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(Part 1) On Success and Expectations

Updated: Mar 23, 2021

"I want my daughter to be a successful musician."


I daresay that if I had the benefit of foresight of where the Suzuki programme would bring us when I first penned my reasons for starting my 3.5 year old on cello lessons back in 2014, I would most certainly have said this.


Success. A word so bold that it's awkward to say out loud that you want your child to be successful, for fear of sounding like a overly-demanding Tiger Mum / Dad. Yet, at the very basic level, we recognise that it is a parent's duty to set our child up for success. We don't send our child into life to fail. We provide balanced meals to help them achieve good nutrition. We doggedly nag them on personal health and hygiene to help them achieve good health. We experiment with schools and activities to find the best environments that help them learn effectively.


Simply put, helping our child be successful is to continuously help them to grow into better versions of themselves. Sounds exhausting? You bet. Which is why we also recognise that we can't be by our child's side to groom him into success every step of the way. Rather, we give him the space, the opportunity and the tools to figure out how to create success for himself.


Conditions for Success


This is where the secret to the Success Sauce is:

"Create conditions that make success inevitable." - Benjamin Hardy


This is easy to do with young children. If you want your toddler to build the habit of brushing her teeth nightly before bed, you might try "Would you like to brush your teeth together with mummy or with daddy tonight?" If your clever framing of the question succeeds in getting your child to choose either option, 'ding!' - everybody wins. Everyone feels accomplished.


With older children, easy conditions alone may not provide the feeling of accomplishment in getting something done. They know when a task is deliberately made so easy that 'winning' is inevitable. When my daughter's teacher gave out cute erasers to every pupil in the class, she was more pleased to be in the best-performing group who got first dibs in choosing from the selection of erasers, than she was over the eraser itself. The true reward was the feeling of accomplishment. The eraser was soon tossed into her stationery hodgepodge. But the feeling and memory of the accomplishment remain.


Holding High Expectations


This is where, in order to let our children experience success, we need to hold them to high challenges. Not just because we want to believe - and want them to believe - that they can do hard things. But because we respect them enough to challenge them. It might be akin to how you respect your body enough to challenge it with a hard workout.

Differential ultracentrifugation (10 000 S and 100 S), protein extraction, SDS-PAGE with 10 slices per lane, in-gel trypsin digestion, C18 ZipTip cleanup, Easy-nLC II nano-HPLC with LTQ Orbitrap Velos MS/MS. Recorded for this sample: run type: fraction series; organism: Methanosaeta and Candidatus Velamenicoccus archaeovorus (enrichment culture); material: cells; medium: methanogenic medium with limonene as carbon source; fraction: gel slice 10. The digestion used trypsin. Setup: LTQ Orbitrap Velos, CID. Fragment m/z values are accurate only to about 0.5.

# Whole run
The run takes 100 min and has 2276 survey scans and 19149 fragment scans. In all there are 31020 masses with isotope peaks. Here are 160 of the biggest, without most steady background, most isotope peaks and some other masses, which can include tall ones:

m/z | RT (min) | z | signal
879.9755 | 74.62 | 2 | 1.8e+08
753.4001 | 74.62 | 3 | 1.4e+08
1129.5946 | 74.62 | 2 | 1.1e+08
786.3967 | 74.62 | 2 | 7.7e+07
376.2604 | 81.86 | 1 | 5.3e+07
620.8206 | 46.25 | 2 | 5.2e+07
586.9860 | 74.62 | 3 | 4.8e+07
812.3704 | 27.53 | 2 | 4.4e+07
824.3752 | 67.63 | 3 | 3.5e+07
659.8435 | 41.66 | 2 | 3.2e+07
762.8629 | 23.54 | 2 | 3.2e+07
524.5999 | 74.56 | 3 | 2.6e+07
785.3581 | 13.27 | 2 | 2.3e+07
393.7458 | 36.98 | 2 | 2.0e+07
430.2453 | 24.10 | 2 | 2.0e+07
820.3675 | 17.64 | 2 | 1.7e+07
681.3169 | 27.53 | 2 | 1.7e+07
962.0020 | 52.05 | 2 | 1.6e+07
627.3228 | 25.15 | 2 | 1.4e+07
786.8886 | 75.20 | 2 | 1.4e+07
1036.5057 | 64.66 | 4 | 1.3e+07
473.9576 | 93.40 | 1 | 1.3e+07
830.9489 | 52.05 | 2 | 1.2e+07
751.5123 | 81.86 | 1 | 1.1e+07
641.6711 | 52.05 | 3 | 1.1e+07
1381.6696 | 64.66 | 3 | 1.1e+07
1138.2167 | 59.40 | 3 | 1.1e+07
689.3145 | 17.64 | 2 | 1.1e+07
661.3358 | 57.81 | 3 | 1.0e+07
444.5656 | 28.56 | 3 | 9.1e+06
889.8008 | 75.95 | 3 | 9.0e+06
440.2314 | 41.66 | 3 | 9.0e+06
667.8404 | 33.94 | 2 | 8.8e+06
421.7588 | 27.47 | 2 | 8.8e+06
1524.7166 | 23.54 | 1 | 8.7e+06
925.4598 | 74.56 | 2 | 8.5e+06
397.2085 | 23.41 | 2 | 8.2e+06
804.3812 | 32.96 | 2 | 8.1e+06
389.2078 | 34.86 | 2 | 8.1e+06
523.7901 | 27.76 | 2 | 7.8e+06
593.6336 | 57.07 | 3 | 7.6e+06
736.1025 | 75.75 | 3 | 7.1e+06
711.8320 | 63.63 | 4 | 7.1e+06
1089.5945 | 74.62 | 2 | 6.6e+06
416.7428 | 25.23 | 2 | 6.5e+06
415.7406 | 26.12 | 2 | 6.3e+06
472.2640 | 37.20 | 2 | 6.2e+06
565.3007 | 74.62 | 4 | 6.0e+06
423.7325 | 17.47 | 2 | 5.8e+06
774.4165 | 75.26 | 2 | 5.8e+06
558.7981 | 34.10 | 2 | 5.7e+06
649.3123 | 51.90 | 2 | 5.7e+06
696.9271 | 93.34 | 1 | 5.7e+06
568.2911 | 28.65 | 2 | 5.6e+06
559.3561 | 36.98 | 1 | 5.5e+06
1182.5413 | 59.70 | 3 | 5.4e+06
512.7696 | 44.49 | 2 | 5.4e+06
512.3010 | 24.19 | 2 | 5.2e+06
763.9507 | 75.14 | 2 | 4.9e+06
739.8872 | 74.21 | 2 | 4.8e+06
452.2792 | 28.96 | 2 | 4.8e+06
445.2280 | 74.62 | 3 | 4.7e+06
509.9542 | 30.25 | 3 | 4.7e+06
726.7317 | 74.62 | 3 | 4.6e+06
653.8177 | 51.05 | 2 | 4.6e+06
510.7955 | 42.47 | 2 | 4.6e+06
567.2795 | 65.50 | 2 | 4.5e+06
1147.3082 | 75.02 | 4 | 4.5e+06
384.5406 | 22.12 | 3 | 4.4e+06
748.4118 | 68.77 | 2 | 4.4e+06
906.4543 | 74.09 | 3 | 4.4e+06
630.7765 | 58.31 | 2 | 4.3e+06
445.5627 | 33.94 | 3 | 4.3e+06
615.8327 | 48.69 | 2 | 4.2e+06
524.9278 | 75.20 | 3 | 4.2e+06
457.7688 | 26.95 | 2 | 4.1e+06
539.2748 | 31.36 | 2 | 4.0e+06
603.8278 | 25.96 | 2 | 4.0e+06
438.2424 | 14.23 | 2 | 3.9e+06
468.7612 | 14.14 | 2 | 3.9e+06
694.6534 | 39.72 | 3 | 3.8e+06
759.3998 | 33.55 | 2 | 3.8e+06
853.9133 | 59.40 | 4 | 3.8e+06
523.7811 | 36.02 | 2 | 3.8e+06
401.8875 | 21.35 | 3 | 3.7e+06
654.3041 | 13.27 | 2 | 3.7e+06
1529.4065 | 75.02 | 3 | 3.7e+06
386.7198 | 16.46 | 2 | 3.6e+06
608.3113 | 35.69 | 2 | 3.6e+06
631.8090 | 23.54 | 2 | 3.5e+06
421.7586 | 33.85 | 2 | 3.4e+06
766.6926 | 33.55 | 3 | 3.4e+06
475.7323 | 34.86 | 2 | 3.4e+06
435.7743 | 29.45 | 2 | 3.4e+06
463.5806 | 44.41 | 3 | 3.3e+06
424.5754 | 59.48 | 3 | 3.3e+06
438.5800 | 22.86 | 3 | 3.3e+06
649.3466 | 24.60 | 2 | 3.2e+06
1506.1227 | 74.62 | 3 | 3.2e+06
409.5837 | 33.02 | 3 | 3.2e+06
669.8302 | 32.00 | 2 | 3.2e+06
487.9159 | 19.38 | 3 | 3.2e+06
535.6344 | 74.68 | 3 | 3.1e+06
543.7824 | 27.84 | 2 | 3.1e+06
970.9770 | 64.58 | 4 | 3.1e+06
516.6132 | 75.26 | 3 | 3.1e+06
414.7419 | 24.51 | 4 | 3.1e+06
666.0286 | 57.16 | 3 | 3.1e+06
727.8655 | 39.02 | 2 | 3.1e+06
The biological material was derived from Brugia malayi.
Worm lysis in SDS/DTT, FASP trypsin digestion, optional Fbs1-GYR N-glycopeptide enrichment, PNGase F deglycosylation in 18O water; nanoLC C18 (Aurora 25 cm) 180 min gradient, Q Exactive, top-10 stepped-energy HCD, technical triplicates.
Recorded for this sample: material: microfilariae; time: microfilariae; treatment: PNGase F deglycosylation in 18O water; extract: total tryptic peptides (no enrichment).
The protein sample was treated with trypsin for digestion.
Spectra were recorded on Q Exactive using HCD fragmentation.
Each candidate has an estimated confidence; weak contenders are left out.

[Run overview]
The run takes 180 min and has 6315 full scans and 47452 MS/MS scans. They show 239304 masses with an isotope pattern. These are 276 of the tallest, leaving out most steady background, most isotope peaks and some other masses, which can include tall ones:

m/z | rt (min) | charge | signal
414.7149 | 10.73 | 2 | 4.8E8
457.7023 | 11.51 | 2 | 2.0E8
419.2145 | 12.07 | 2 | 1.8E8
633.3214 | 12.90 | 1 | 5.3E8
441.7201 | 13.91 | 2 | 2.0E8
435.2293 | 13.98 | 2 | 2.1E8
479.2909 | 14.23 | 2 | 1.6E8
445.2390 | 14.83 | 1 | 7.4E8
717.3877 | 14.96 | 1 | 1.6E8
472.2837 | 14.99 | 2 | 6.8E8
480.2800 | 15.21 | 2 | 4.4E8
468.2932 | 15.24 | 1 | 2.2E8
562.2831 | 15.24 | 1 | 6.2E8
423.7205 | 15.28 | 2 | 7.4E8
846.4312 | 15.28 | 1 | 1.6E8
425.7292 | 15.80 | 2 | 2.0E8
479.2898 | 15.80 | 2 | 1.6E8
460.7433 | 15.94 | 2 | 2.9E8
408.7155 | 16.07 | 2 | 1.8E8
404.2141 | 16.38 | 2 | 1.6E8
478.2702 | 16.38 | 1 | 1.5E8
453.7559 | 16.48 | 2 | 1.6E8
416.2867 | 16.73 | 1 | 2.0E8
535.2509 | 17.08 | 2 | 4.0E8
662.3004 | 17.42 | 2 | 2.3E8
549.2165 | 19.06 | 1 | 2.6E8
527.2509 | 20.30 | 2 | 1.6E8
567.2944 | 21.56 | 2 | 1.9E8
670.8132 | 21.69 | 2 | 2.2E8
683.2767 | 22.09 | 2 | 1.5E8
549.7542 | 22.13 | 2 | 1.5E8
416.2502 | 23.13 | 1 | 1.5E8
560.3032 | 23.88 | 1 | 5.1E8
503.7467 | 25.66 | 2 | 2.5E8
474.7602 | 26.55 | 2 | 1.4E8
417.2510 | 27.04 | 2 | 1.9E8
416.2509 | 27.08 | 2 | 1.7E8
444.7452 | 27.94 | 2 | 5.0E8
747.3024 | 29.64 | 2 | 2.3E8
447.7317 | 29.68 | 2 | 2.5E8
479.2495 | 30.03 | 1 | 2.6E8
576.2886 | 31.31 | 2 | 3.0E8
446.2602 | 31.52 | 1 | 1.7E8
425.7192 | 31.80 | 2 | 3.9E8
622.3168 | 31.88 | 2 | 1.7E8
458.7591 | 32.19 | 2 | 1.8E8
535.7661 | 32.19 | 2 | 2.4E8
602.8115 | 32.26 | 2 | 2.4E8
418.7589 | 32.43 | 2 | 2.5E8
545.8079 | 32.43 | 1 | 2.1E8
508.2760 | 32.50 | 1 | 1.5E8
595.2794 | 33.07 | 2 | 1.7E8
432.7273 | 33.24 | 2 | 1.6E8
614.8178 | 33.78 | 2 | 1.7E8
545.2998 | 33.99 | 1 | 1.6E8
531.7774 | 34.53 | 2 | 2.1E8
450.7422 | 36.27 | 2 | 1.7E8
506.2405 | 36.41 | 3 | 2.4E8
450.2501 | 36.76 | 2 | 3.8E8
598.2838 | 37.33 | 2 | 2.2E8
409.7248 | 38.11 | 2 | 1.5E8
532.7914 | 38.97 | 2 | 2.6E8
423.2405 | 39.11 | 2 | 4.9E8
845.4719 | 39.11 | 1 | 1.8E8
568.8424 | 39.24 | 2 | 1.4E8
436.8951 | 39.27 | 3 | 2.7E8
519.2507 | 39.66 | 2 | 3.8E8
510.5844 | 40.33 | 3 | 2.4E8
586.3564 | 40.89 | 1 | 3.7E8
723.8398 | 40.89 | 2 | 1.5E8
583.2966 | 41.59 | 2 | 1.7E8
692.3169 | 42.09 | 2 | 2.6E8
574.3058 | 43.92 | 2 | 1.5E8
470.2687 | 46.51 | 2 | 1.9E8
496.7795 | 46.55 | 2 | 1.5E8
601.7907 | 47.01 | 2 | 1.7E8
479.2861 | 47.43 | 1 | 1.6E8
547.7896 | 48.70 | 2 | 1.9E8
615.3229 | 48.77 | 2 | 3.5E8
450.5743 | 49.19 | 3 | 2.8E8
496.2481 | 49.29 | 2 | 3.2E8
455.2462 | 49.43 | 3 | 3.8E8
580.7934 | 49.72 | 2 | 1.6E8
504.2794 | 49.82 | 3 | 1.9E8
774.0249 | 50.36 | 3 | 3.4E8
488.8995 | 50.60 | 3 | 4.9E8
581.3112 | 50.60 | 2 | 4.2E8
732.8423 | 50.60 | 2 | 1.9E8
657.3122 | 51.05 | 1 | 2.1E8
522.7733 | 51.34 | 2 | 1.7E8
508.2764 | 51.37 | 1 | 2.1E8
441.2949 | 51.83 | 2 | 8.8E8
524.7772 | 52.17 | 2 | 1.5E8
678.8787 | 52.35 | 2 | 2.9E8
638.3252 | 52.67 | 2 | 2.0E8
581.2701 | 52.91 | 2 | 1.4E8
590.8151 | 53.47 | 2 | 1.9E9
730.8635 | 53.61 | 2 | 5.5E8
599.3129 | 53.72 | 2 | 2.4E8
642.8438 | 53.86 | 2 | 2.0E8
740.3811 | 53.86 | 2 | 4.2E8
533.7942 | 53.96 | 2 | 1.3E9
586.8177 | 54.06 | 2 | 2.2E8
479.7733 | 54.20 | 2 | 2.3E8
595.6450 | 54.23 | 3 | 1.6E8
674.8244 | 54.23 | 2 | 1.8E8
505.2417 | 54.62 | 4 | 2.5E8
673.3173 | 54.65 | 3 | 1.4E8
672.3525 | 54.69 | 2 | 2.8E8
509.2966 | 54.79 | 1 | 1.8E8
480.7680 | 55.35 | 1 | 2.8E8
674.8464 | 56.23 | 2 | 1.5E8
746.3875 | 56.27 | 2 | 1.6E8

Is it reasonable to hold high expectations of young children? How do we know what are reasonably-high expectations to have? My daughter was recently asked by her swim instructor to do 20 sit-ups daily to build muscles on her slight frame. This is a huge task for a child who does not enjoy exercising. How should I frame our expectations around this challenge for her? Do I tell her:


(A) "Come on! You can do it! I believe in you!"

(B) "Just try. It's okay if you can't do it. What is important is that you try."

(C) "Let's do 10 for a start. Then aim to do 5 more."


I would go for (C). With (A) and (B), I would feel that I am setting her up for failure. Yes, there are lessons to be learnt from failure. But we don't send our child in to fail. There is an oft-quoted experiment in psychology books about how students rise to the level of their teacher's expectations. We want them to taste the success - that comes from right-sizing the challenge to be on the edge of their ability. I know that 10 sit-ups is within her ability. Aiming for 5 more is on the edge of her ability. If she can do that, aiming to do another 5 more is again on the edge of her ability.


Right-Sizing the Challenge: on the edge of ability


How do we know how to right-size a challenge to make it satisfyingly hard? We take cues from our child on whether she is able to have a sense of control over being able to meet the expectations set for her. Last year, we decided to take a pause from the school string ensemble. Having my daughter join the ensemble at the end of Primary 2 had turned to be a giant leap for her in terms of technical and emotional maturity, and we were feeling the immense pressure of having to meet the high expectations set by the performance coach. The pause gives us time to develop technically and emotionally, and rather than feel that we had failed, we instead found a sense of accomplishment in playing and leading in smaller ensembles within our music schools. This made for a really good lesson in right-sizing the challenge and the level of involvement and leadership to be on the edge of the child's ability.

To be continued. How can we have a healthy relationship with success? Stay tuned for Part 2 on recognising, comparing and encouraging success.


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